A new Microsoft study shows that teen sextortion is running rampant online, with 44% saying they’d personally experienced sexual threats or knew of instances among family and friends. Of those who encountered sextortion, more than one-third said it happened nearly every time they go online!
The study, “Civility, Safety and Interaction Online – 2016,” polled teens ages 13-17 and adults ages 18-74 in 14 countries about 17 different online risks. Because of the nature of the preliminary results Microsoft decided to release certain results early in order to warn parents and the public of the dangers their children are facing on the internet.
“We’ve chosen to make this preliminary release, featuring data about teens in the back-to-school timeframe to remind young people about the need for smart, safe and respectful online habits at home, at school and on the go,” said Jacqueline Beauchere, Microsoft’s Chief Online Safety Officer. “We will follow with an early look at key data from the adult respondents in the weeks ahead.”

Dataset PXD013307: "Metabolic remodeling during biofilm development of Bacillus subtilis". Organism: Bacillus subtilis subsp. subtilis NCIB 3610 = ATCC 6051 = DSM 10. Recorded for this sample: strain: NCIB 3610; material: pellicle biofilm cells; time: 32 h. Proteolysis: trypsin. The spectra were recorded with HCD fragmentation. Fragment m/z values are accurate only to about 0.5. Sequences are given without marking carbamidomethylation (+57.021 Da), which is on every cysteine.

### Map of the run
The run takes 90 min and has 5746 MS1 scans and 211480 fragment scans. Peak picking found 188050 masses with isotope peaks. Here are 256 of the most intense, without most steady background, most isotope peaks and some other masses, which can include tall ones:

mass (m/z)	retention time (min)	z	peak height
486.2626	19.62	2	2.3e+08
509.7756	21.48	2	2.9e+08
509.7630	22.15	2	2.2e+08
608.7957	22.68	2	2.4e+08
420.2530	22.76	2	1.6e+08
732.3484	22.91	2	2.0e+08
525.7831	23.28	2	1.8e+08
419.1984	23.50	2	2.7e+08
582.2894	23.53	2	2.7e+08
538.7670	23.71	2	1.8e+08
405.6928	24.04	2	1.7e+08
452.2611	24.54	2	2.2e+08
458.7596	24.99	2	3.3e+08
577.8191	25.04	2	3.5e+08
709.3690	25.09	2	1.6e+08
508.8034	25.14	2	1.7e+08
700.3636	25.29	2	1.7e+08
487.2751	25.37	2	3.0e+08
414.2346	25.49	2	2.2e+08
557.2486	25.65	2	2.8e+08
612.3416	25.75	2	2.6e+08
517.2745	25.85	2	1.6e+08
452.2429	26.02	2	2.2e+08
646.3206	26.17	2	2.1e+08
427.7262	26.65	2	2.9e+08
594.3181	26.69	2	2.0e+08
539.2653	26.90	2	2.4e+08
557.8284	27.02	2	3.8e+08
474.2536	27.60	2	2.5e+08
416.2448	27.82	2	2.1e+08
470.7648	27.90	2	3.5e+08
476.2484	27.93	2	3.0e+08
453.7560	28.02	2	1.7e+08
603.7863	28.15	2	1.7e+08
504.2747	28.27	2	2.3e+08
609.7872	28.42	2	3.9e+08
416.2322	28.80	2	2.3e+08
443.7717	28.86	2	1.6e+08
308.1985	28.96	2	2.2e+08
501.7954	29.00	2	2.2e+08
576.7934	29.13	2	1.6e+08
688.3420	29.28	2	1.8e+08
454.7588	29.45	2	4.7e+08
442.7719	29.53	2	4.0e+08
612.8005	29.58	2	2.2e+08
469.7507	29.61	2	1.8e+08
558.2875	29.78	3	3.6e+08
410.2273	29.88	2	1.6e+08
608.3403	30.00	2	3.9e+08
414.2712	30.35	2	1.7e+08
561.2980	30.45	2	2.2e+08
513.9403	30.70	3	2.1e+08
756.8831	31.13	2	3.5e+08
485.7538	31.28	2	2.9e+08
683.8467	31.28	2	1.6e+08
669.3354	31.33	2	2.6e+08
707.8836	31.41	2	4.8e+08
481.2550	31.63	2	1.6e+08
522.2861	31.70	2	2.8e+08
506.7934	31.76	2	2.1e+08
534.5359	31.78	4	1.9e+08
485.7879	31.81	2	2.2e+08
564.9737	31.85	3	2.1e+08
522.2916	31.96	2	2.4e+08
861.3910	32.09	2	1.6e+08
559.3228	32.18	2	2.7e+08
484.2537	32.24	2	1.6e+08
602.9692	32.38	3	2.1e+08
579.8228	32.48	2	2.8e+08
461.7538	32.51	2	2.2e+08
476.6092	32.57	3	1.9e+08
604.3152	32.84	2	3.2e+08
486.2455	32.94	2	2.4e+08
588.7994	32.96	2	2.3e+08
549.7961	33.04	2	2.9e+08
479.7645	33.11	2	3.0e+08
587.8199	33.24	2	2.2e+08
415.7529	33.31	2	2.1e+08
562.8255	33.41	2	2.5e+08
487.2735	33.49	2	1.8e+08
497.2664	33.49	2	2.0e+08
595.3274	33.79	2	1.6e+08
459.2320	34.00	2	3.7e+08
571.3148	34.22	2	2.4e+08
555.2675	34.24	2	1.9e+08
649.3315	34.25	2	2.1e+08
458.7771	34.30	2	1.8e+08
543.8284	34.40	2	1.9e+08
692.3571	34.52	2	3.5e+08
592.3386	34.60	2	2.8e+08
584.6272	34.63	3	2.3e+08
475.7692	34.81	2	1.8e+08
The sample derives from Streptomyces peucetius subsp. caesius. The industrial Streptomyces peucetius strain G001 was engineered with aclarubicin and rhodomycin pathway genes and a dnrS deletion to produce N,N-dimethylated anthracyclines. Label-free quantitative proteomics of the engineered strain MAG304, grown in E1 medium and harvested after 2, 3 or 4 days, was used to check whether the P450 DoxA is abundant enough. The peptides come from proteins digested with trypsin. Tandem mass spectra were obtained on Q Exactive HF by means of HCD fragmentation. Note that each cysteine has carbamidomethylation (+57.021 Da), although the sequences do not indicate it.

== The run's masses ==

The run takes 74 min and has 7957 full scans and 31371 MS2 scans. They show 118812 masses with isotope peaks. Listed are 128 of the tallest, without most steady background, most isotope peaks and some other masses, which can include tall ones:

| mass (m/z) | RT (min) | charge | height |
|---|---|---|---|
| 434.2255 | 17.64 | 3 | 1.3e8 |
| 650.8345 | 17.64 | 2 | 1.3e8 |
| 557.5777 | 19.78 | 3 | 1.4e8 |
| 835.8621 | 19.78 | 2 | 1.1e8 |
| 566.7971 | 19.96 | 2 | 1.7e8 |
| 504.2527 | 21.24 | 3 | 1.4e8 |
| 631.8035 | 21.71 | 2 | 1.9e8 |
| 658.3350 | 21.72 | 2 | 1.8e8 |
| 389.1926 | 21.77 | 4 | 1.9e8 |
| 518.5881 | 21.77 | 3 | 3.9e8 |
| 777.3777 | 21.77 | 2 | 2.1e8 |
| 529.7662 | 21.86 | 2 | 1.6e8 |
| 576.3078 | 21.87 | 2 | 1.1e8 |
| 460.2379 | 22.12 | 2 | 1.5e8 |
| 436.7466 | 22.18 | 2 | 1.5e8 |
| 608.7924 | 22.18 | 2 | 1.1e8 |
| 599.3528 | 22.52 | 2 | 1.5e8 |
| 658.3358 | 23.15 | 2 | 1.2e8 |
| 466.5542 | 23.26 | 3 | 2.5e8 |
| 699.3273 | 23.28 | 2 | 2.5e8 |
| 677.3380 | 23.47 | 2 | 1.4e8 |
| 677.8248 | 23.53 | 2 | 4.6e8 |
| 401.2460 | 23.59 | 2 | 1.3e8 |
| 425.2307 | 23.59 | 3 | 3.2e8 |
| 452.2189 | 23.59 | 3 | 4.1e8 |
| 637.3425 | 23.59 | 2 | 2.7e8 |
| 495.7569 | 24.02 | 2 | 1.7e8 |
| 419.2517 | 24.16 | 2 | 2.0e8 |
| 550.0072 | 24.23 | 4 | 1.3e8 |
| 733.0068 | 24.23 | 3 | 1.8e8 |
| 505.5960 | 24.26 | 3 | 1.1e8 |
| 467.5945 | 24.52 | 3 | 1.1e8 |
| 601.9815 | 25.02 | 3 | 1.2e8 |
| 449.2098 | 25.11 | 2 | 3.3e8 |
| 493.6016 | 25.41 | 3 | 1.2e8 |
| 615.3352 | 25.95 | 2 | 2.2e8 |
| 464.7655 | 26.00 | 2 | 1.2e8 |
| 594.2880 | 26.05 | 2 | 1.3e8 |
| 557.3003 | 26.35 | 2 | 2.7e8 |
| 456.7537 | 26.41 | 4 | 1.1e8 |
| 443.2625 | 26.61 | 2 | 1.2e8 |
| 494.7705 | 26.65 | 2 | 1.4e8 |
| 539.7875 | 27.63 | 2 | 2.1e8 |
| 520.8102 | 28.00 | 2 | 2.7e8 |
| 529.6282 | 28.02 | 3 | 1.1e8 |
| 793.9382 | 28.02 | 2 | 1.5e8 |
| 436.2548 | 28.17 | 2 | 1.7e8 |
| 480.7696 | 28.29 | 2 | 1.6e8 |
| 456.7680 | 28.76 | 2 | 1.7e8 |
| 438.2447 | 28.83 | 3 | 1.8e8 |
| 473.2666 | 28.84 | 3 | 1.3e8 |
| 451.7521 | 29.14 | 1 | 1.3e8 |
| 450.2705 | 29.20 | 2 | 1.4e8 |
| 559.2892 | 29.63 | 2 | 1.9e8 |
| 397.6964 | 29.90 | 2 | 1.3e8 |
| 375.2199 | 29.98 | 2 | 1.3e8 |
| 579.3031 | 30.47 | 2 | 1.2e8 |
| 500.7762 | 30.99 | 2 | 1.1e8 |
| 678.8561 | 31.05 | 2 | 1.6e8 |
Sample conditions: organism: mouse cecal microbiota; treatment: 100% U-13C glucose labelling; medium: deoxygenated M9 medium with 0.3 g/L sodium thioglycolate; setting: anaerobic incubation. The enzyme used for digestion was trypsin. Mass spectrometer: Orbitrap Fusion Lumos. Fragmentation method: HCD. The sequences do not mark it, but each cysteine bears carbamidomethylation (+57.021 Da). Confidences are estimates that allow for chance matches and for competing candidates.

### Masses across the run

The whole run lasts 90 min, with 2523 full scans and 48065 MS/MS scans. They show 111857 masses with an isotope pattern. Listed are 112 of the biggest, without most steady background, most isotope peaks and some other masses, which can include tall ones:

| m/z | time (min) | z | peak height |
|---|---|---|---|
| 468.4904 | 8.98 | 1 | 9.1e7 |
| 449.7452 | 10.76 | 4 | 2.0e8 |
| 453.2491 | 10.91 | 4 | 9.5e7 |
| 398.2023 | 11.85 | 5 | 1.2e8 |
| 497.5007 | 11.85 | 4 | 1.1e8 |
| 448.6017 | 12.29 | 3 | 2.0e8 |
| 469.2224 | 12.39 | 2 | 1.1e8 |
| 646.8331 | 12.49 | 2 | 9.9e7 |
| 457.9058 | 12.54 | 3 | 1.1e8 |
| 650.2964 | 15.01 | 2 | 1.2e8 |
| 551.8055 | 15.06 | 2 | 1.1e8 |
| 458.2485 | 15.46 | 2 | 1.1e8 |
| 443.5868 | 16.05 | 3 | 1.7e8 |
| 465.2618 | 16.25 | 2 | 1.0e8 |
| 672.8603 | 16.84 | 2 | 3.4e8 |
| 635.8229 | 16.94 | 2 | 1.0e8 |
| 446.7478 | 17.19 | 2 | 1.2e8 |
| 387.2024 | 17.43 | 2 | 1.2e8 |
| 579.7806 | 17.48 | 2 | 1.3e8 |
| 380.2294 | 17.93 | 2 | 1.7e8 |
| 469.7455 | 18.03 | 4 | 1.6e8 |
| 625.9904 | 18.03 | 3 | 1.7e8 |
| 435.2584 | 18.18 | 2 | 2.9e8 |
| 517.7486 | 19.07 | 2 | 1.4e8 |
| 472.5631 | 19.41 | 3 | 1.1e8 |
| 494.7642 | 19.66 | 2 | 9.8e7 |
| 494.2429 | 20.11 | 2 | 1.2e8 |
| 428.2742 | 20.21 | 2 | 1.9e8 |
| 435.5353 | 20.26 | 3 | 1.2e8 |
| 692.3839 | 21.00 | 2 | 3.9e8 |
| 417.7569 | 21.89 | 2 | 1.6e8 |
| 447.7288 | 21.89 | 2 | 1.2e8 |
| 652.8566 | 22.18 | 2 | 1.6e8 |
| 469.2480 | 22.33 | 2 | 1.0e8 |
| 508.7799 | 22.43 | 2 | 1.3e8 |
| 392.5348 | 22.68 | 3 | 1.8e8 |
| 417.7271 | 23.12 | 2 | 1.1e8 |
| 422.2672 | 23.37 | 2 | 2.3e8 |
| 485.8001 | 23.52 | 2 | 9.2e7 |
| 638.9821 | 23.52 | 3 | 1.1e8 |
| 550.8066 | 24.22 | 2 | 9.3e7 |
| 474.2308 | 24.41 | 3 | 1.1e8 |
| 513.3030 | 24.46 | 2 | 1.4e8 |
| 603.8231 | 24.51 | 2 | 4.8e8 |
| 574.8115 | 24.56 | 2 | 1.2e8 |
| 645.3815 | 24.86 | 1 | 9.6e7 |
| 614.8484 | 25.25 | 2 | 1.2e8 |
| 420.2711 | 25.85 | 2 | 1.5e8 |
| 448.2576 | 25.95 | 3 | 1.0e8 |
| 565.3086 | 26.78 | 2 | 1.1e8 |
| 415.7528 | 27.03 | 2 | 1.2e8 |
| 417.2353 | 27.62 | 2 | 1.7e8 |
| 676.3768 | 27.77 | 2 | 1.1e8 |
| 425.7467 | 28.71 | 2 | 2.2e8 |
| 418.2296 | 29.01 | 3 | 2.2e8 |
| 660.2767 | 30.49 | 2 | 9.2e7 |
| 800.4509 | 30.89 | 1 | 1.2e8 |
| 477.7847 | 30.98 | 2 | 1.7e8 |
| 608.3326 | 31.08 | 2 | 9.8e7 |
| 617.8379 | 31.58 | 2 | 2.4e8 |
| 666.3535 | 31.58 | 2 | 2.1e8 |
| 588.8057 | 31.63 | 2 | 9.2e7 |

Microsoft will be releasing results of the full study on February 7, 2017 which is international Safer Internet Day.
The study focused on a variety of online risks including:
- Reputational – “Doxing,” and other damage to personal or professional reputations
- Behavioral – Being treated meanly; experiencing trolling, online harassment or bullying, and encountering hate speech
- Sexual – Sending or receiving unwanted sexts and making sexual solicitations; being a victim of sextortion or non-consensual pornography (aka “revenge porn”), and
- Personal and Intrusive – Being the target of unwanted contact, or experiencing discrimination, “swatting” or exposure to extremist content/recruiting.
Youths reported much higher incidences of unwanted online contact than adults, although both share an equally high concern about the risks. “Youth are especially troubled by the expectation of sexual threats becoming worse,” says Beauchere. “What may come as a surprise is that youth were more likely than adults to have confronted or retaliated against their offenders. Nearly six in 10 (58%) of young people said they met their offenders in person compared to 43 percent of adults. Youth were more likely to have been in contact with their offenders when negative behaviors involved online meanness, unwanted contact or trolling.”
The study noted that “unwanted contact” was the primary concern among both teens and adults, with 43% saying they had been approached inappropriately online. When you add in their circle of friends, 63% of people have had unwelcome contact.
For more tips regarding online safety visit Microsoft’s YouthSpark Hub.